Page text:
As the Carroll County commissioners continue their push for a transfer tax to help fund local capital improvements, the leader of Carroll's legislative delegation vows to oppose the proposed levy on real estate transactions.
"I am not for this tax, and there is not public support for it," said Sen. Larry E. Haines, the county's senior legislator and the owner of a Westminster real estate business. "We have to stop taxing and start governing."
The tax could generate as much as $7.5 million in annual revenues for the county, an amount that would allow the county to borrow as much as $75 million for building projects such as road improvements, upgrades to police and fire services, and school construction and renovation.
The county would assess the 1 percent tax, which would be in addition to the half-percent transfer tax the state charges, at the time a property sale is settled. The buyer of a $100,000 home, for example, would pay an additional $1,000 in taxes.
"We have to have alternative funding sources as tools to work with, especially when the state is taking away funding from various programs," said Commissioner Dean L. Minnich.
The transfer tax proposal will top the agenda Jan. 29 when the delegation holds its annual public hearing in Westminster on legislative initiatives, Haines said. Several delegates have said they want to gauge public support before deciding on the tax, which must win approval from the General Assembly.
"So far, I am not overwhelmed by public sentiment for this tax," Haines said. "What is overwhelming is the county staff efforts for it."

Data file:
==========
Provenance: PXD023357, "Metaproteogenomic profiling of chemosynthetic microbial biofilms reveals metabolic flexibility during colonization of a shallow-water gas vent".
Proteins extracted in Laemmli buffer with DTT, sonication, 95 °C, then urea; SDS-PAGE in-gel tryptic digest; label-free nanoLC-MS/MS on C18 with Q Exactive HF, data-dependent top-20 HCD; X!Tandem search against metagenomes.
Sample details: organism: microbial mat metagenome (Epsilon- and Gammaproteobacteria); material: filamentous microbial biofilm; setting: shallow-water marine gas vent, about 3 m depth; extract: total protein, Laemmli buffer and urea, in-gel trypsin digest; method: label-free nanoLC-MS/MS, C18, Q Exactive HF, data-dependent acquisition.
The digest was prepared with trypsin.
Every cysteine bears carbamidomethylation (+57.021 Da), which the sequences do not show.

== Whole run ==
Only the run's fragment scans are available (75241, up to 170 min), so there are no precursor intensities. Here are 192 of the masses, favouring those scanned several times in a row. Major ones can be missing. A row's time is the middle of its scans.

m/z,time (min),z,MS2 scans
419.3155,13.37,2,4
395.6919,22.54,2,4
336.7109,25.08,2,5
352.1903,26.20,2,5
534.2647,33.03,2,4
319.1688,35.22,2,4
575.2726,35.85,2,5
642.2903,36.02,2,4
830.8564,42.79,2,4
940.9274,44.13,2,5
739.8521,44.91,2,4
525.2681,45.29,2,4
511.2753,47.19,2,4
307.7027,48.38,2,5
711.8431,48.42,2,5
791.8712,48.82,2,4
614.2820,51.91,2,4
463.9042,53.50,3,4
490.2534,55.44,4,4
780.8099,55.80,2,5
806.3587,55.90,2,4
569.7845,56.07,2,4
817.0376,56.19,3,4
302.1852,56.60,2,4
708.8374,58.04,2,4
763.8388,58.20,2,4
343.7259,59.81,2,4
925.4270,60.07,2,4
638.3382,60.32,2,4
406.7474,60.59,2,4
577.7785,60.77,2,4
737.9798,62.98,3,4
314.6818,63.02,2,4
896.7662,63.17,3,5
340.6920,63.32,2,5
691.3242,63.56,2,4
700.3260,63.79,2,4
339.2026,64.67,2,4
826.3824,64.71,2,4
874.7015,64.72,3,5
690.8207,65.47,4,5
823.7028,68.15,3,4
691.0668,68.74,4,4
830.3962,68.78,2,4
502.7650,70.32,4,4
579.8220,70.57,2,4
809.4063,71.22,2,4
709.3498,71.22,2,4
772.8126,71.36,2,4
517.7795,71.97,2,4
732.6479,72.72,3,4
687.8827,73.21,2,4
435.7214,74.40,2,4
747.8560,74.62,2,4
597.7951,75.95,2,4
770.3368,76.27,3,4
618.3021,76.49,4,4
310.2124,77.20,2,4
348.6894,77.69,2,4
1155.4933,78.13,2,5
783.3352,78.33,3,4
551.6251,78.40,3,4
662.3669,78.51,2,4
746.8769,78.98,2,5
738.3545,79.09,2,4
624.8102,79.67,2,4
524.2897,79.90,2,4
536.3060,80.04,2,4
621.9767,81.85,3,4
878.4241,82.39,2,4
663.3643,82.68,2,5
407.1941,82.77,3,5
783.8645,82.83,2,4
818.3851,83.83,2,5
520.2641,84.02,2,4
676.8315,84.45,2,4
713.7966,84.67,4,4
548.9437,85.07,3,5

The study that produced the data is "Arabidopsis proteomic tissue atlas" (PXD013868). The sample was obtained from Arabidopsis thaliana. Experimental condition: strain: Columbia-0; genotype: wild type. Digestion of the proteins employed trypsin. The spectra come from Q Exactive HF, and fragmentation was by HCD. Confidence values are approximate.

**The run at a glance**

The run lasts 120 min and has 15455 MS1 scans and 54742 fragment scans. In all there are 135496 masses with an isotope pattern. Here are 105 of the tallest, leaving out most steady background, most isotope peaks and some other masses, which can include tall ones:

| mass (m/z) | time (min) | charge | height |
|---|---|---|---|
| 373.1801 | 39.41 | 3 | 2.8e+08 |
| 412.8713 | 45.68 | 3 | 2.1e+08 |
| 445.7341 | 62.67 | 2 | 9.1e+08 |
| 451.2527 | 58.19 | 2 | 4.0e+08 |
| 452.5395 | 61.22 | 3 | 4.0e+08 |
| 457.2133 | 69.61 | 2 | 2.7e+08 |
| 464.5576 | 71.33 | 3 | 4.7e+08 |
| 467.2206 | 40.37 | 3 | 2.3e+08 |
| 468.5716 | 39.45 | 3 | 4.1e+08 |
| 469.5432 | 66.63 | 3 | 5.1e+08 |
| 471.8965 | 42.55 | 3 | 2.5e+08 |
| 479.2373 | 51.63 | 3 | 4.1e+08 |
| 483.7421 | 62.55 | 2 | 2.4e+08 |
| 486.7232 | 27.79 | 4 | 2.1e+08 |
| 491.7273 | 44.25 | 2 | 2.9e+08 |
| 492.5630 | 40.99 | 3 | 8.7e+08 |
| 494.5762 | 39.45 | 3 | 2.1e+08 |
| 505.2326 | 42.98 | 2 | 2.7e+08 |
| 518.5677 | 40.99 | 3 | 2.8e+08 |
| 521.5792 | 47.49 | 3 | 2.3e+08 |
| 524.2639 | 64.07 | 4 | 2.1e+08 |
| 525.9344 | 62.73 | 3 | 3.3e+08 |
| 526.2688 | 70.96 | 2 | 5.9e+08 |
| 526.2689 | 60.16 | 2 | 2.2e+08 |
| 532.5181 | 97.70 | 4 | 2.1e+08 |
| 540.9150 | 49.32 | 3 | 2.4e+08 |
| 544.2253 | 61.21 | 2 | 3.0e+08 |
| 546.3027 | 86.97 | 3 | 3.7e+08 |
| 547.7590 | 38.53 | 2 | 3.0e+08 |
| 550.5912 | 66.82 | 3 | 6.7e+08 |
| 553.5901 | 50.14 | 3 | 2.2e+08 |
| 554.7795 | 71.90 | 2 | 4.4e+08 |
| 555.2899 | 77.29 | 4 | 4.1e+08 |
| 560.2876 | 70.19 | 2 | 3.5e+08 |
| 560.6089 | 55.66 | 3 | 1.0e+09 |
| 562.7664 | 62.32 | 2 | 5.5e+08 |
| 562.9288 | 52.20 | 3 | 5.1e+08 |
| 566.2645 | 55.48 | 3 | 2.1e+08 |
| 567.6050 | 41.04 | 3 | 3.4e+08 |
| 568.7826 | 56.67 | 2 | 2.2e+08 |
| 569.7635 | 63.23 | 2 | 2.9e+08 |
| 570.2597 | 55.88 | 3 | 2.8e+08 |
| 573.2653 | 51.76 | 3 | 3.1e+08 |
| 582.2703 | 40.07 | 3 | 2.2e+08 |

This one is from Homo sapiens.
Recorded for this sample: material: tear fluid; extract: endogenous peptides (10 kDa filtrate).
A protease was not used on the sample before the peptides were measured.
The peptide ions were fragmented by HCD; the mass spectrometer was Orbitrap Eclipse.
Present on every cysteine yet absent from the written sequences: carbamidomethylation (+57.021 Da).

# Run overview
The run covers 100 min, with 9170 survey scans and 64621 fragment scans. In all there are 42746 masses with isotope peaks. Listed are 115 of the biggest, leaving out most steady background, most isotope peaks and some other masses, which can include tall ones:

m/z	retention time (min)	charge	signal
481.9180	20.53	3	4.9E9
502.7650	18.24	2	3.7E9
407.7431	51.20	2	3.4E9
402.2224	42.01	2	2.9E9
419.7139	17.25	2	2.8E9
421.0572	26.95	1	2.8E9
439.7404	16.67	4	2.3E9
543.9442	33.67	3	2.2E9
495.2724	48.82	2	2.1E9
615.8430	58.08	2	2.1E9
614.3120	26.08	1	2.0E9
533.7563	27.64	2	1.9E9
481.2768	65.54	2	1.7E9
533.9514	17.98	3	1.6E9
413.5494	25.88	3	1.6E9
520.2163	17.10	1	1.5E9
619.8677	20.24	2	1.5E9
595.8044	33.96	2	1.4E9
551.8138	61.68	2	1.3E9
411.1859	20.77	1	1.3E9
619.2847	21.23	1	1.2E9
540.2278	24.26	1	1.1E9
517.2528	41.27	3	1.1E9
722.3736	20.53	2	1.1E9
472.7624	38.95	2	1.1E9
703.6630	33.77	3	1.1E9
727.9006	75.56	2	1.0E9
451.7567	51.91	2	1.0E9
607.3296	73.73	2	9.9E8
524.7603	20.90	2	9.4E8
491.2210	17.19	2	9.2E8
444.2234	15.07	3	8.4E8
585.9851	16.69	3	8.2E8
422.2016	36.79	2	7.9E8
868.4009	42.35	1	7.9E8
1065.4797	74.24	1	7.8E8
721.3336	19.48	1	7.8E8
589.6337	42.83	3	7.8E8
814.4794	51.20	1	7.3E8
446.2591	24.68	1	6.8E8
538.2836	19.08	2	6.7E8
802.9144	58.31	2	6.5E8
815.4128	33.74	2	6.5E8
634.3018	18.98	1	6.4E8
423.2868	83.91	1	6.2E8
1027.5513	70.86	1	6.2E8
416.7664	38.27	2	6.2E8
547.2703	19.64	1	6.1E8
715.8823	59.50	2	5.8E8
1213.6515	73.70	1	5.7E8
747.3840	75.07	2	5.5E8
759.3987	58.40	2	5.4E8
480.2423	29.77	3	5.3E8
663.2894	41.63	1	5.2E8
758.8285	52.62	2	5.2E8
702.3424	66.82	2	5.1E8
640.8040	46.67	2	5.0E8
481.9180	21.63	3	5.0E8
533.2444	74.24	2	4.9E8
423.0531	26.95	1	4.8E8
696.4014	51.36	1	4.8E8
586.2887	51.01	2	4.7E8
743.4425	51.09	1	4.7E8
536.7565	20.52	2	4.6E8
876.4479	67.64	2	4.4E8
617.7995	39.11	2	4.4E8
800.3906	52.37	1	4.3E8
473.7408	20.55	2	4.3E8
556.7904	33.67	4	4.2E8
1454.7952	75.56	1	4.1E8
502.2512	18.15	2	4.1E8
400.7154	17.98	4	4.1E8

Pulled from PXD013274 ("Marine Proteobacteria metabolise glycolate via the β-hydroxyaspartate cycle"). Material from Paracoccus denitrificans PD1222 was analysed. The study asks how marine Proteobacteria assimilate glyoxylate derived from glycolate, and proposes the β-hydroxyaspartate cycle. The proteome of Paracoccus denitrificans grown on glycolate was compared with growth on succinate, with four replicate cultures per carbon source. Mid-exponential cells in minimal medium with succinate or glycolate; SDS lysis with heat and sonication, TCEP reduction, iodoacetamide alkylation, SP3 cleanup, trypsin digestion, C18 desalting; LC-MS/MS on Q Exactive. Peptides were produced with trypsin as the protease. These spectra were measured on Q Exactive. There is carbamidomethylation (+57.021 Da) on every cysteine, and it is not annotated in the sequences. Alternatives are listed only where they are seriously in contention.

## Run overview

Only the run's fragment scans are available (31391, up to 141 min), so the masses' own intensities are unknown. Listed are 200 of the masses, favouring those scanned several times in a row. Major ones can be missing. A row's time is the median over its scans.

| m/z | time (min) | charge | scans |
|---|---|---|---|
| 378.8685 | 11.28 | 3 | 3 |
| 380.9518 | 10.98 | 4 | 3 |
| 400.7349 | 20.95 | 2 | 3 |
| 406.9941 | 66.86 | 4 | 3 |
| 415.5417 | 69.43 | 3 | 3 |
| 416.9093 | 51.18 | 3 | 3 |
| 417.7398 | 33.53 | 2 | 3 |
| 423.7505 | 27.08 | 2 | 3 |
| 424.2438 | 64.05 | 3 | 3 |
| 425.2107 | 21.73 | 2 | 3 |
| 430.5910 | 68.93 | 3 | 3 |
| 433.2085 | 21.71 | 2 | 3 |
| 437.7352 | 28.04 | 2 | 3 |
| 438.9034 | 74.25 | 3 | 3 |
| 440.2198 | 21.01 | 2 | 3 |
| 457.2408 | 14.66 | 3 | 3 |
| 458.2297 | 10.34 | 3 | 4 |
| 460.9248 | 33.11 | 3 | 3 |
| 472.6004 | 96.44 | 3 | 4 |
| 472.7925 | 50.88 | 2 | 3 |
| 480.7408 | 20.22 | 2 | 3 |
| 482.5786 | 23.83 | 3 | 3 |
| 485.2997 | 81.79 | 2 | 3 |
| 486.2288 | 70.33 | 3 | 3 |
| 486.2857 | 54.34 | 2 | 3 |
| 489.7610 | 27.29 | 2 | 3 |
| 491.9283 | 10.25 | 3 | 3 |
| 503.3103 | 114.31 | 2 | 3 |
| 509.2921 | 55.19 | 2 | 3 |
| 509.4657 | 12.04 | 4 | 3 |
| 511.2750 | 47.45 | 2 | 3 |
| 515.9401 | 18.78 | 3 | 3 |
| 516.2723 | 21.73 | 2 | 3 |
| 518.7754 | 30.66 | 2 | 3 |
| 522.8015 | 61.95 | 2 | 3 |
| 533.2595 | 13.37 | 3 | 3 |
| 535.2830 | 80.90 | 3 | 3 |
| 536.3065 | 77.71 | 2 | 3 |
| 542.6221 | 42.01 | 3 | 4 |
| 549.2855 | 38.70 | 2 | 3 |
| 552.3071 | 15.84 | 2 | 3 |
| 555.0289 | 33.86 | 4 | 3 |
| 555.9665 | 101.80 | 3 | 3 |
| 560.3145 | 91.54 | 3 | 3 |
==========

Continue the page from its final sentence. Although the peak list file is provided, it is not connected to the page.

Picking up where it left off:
Commissioner Perry L. Jones Jr. said he is urging supporters to attend the hearing and voice their opinions.
"This is the only way we can diversify our tax base," Jones said.
In a meeting with the Commission on Aging this week, the commissioners urged seniors to lobby the delegation for the tax.
"Your support is crucial," said Commissioner Julia Walsh Gouge. "There is no way the delegation will decide until hearing from the public."
Gouge expressed concern that scheduling the delegation hearing so close to the bill filing deadline will make Carroll late in placing its proposals before the legislature. The delegation met in Annapolis late Wednesday to set a hearing date and found the last Saturday of the month was the only date when they would all be available.
Feb. 4 is the "legislative guarantee date" for introducing bills, but Haines has introduced bills as late as March, he said.
"We have never lost a bill, except for a bill we didn't want," Haines said. "There is no problem with timing. We will take our bills in the Monday after the hearing and we are all going to be here in Annapolis until April 12."
If the majority of Carroll's all-Republican delegation - four delegates and three senators - votes favorably on the transfer tax, it will probably become a bill before the General Assembly. Local bills usually win courtesy approval from the legislature.
"I don't know where the delegation is with this proposal," Haines said. "They will not show their hands until they are ready."
The hearing will begin at 9 a.m. Jan. 29 in Room 3 of the County Office Building, 225 N. Center St. in Westminster.